Spreading is of the most fearsome characteristics associated with cancer and Covid-19. When cancer cells multiply uncontrollably, the multiplied cells form tumors that can spread throughout the body, destroying healthy tissue. And, as we all know, Covid-19 started with a single case halfway around the world and quickly spread to every continent except Antarctica. When such unwanted forces multiply so rampantly and destructively, it’s easy to feel powerless and alone.
My friend Christi’s beach anecdote was a reminder, though, that menacing, destructive illnesses are not the only forces that can spread quickly and powerfully. Goodness can spread, too, in many beautiful ways. If we are looking for God in the challenges of cancer and Covid-19, it can be comforting to note that the Bible identifies God as a source of abundance and the spread of good things. For example, all four gospels contain accounts of Jesus feeding crowds with what starts out as a very small supply of food. Three gospels contain His parable of the mustard seed, depicting the kingdom of God as blossoming from the tiniest, most humble beginnings into a deeply rooted, expansive, welcoming space. And, in John 10:10, Jesus identifies Himself as a source of overflowing goodness, saying, “I have come that they may have life, and have it abundantly.”
Still, it can be easy to wonder where that God of abundance is when your strawlike hair is coming out in clumps from chemotherapy. Obviously hair loss is a minuscule problem compared to loss of life. Even so, it’s not fun, and it does make it easy to think of loss and depletion as having the upper hand. Yes, hair loss is a tradeoff for the benefit of anti-cancer medicine, but that benefit can be forgotten when you’re looking in the mirror or shivering from the drafts you never felt when you had hair.
However, I believe that God and love, not loss and depletion, had the upper hand. For starters, the day before I had arranged with my hair stylist to shave off my remaining hair, my husband, Karl, stunned me by appearing in our bedroom with a shaved head, as a gesture of solidarity. The next day, my daughter Ellen gave me a beautiful hug as I tearfully left for the hair salon. At the salon, the hair stylist, Karen, radiated compassion and warmth, and wouldn’t take any money for her time and work. Where was God? Spreading love through Karl, Ellen, and Karen, as well as through others who shared their compassion, wisdom, and generosity during my hair loss milestone.
I lost my hair in October, just as the weather was getting cold. Mercifully, even before a hair fell out, the Hat Brigade went to work. The members of the Brigade didn’t all know each other, but consisted of individuals who showered me with hats of all colors, designs, and textures, each one a heart- and head-warming reminder of the love of friends, strangers…and God. A number of the hats came from members of a group that meets at Luther Memorial Church called Stitches of Love. Founded in 1999 by Betty Hoke, it has proliferated the vision of one woman into a group that has provided more than 27,000 hats, scarves, sweaters, and other knitted items to children locally and around the world. The knitters multiply goodness to fill a need for warmth and to show that someone cares.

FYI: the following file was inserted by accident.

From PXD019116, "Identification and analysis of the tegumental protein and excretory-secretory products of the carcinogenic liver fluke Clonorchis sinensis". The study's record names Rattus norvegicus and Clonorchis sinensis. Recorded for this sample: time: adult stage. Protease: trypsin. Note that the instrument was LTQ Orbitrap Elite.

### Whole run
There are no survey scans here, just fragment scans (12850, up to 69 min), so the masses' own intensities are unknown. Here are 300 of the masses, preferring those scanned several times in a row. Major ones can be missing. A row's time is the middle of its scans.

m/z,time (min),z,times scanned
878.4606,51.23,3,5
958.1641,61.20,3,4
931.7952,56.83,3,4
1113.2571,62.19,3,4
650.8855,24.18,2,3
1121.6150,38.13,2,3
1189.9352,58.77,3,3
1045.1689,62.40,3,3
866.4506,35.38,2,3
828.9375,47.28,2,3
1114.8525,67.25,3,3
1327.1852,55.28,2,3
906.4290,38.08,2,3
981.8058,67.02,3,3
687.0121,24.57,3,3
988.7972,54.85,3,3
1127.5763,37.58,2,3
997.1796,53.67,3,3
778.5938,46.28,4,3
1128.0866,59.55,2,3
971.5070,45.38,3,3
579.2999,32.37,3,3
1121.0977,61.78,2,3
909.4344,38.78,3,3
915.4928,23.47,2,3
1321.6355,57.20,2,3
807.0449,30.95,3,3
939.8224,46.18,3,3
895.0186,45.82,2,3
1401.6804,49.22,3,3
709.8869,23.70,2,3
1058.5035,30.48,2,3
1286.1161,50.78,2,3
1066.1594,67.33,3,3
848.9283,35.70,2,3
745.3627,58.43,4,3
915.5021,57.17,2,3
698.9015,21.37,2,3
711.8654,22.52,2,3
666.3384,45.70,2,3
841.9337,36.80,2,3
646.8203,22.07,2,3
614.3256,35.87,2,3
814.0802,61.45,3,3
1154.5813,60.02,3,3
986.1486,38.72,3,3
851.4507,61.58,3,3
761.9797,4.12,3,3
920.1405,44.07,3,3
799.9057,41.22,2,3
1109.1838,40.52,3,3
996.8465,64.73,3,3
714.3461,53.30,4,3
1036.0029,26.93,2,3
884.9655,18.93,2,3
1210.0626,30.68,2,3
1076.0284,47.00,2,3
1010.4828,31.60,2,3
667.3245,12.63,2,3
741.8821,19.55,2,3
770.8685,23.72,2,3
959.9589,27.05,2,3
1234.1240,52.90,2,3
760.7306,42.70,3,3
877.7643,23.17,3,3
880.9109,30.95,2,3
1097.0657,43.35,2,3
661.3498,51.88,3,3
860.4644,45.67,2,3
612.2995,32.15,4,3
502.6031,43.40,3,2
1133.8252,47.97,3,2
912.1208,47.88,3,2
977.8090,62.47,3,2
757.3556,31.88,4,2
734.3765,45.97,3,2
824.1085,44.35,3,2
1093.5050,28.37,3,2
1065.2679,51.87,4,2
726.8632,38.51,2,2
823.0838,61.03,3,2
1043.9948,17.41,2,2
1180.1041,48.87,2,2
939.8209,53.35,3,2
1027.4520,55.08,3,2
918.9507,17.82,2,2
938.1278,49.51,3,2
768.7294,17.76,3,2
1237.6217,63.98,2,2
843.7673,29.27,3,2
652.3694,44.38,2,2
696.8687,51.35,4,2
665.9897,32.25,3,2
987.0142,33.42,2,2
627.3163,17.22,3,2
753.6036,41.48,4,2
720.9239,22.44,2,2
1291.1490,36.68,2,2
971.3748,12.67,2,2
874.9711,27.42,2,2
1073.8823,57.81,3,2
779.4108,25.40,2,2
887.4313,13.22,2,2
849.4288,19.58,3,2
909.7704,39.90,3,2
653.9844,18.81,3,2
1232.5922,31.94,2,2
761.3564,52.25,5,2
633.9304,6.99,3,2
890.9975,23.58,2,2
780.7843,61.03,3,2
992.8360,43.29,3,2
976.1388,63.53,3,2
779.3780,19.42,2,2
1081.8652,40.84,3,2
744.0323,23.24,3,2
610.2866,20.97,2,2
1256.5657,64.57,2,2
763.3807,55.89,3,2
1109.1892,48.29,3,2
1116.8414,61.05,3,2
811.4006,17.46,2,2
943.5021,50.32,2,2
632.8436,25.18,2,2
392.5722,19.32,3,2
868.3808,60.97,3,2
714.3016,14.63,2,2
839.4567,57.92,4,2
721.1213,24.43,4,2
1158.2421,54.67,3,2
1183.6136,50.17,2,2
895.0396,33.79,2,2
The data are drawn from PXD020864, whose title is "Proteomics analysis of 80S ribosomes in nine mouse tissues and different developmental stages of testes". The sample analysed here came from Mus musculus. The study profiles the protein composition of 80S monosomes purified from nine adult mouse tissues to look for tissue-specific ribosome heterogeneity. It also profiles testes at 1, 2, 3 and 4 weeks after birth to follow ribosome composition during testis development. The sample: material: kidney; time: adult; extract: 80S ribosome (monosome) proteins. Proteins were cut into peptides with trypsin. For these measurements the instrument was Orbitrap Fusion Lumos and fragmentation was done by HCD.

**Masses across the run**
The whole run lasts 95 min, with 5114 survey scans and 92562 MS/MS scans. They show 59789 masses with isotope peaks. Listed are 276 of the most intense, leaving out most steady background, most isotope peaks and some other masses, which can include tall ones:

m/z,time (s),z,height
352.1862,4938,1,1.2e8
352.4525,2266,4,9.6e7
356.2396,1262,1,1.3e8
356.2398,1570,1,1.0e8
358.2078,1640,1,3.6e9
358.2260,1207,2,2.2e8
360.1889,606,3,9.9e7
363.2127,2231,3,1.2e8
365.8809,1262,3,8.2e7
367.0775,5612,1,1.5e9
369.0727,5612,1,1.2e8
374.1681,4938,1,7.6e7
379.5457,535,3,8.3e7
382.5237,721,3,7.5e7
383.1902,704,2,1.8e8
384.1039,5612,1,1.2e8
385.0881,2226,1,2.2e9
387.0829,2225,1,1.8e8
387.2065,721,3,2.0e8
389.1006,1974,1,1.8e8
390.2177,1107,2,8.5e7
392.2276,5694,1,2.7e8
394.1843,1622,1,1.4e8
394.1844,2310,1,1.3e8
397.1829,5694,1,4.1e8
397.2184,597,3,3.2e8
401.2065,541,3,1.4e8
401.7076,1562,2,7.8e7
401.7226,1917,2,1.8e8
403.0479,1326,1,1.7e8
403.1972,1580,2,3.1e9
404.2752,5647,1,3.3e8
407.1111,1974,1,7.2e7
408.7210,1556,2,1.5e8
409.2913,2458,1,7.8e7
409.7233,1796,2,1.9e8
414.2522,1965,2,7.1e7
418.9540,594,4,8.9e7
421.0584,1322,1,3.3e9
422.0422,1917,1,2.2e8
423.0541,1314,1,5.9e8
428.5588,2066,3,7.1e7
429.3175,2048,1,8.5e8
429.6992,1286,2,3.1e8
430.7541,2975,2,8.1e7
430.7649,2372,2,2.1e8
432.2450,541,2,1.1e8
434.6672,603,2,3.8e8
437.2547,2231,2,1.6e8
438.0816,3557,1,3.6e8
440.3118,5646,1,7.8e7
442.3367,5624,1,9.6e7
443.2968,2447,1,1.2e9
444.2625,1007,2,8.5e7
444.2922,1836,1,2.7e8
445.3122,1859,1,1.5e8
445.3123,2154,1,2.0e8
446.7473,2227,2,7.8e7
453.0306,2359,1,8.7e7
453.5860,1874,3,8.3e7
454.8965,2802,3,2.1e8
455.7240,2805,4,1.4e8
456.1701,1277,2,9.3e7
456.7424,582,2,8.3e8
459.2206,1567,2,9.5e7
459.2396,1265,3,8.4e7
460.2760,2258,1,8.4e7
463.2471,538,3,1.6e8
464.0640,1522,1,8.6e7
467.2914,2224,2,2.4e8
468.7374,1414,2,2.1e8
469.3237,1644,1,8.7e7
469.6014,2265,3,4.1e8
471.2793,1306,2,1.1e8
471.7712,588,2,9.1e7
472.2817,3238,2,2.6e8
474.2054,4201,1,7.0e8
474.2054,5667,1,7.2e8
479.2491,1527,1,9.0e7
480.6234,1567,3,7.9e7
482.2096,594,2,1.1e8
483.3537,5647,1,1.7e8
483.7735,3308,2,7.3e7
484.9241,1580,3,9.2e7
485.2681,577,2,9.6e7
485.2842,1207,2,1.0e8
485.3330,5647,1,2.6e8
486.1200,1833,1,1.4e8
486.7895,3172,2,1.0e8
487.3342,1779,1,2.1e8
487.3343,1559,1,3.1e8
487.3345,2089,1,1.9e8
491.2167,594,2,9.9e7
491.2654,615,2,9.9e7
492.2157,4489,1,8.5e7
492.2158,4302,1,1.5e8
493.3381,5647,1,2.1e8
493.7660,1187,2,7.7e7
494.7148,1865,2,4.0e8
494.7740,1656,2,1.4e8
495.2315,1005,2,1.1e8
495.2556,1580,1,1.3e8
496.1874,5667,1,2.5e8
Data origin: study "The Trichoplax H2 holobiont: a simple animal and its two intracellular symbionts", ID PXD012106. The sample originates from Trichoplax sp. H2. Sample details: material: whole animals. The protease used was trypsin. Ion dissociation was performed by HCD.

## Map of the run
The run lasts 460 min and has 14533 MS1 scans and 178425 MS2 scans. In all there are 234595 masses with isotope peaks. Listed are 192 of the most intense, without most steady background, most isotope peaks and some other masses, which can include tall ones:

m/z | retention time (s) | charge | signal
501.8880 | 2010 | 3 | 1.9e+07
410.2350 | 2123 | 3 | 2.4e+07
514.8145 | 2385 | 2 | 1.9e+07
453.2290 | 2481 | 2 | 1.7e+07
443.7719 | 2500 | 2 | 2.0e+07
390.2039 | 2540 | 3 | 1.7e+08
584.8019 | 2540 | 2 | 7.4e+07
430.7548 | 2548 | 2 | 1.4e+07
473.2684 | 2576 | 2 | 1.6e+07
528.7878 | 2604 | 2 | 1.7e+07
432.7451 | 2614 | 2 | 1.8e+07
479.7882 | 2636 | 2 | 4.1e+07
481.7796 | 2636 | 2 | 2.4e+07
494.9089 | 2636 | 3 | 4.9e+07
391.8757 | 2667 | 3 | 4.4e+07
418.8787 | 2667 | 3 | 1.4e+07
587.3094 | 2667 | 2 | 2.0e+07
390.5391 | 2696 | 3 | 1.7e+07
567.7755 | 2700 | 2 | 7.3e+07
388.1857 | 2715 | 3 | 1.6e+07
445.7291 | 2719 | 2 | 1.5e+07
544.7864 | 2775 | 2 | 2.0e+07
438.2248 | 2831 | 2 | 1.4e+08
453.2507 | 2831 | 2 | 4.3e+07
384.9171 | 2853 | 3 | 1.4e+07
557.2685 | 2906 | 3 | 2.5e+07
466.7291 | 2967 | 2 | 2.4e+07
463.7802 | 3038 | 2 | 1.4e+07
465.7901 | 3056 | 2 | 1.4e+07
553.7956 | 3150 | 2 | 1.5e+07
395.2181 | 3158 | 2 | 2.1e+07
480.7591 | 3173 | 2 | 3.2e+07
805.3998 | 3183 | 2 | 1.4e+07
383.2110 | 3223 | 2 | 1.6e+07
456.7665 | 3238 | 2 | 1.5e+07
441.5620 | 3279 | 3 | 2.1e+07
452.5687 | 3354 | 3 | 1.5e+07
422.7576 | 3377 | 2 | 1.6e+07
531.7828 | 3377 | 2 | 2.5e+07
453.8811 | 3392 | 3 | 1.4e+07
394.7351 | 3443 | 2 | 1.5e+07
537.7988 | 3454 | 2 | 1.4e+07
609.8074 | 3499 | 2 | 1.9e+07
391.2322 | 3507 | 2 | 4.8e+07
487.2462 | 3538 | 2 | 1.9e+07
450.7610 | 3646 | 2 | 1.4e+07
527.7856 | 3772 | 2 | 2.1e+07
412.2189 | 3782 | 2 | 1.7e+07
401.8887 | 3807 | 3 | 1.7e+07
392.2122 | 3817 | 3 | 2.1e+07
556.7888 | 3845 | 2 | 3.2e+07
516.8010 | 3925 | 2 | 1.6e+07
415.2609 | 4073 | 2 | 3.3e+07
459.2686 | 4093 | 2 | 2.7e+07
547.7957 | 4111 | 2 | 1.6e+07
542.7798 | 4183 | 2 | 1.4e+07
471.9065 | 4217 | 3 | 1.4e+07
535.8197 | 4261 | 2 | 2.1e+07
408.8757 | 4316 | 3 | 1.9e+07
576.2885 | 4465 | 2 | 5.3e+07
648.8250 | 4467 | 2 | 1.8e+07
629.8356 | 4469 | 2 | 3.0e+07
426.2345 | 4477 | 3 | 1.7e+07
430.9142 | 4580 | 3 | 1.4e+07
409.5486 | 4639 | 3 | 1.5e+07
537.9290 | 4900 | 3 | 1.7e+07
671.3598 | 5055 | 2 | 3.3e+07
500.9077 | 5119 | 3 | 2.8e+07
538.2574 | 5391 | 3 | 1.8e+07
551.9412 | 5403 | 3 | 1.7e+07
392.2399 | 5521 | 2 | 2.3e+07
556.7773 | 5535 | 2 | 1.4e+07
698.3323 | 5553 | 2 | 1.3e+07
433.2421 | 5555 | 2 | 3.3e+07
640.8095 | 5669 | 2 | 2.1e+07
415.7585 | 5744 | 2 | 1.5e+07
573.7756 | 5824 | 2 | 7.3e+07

The Covid-19 pandemic, too, has spurred and multiplied goodness through countless kindnesses of friends, family, and strangers toward one another. Every day health care workers, supermarket employees, food pantry workers, trash collectors, and many others put their lives on the line to serve complete strangers. Many shoppers pick up extra groceries for people who are at high risk. Stories abound of people who have found creative ways to share love and light in the midst of this pandemic. A random Google Chrome search of “coronavirus, kindness” on April 7 yielded 130 million results!Cancer and Covid-19 are real and anguishing. That is part of the truth. I find it inspiring, and hope-inducing, though, to look at the equally real truth of the love that these diseases unveil. The Bible teaches that this love is the essence of God. Spreading love is the great commandment Jesus gave to His disciples twice at their last meal together: “A new commandment I give you: Love one another. As I have loved you, so you must love one another.” (John 13:34) and “My commandment is this: Love each other as I have loved you.” (John 15:12) The contrast between God and disease is eloquently summed up by author Mary Pezzulo:
“The Holy Ghost is something like the opposite of a virus. A virus invades, but the Holy Ghost is already everywhere present and filling all things in the first place…A virus causes chaos, but the Holy Ghost brings harmony. A virus causes a pandemic, and the Holy Ghost causes a chain reaction of charity and love wherever we allow.”
As a symbol of hope, I leave you with a picture of a bird’s nest that my cousin Debbie found outside her window recently. In the midst of Covid-19, birds are still laying eggs, spreading life. You have to look carefully to see the eggs in the picture, but they are definitely there. “The light shines in the darkness, but the darkness has not overcome it.” (John 1:5)
“We’re afraid some of the cancer may have made its way into your blood.” The words of my oncologist pierced the protective emotional armor I had built in preparation for my initial oncology appointment following my breast cancer diagnosis. My anxiety shot through the roof. I had had a couple of days to process the diagnosis, and thought I was coming to grips with the new reality that I had cancer. My mother had soldiered valiantly through breast cancer treatments, and I planned to follow in her footsteps. It brought comfort to know that the same wonderful surgeon and oncologist who had treated her were going to be treating me. I thought I had a roadmap of the future all laid out…and then that roadmap got shredded when I learned that my type of breast cancer was different than my mother’s, and was going to involve additional treatment and uncertainty.
Cancer slammed me over the head with an unwelcome reminder: life doesn’t come with guaranteed roadmaps, and there are some things I just can’t control. Uncertainty and lack of control are hallmarks of the COVID-19 crisis as well. Over and over we hear the words “unprecedented” and “unlike anything we’ve ever seen before.” This massive uncertainty and lack of control are a recipe for anxiety. Where is God in our anxiety? In speaking of God, the Bible says, “Cast all your anxiety on Him, because He cares for you.” (I Peter 5:7). And Philippians 4:6 says, “Do not be anxious about anything, but in everything, by prayer and petition, with thanksgiving, present your requests to God.”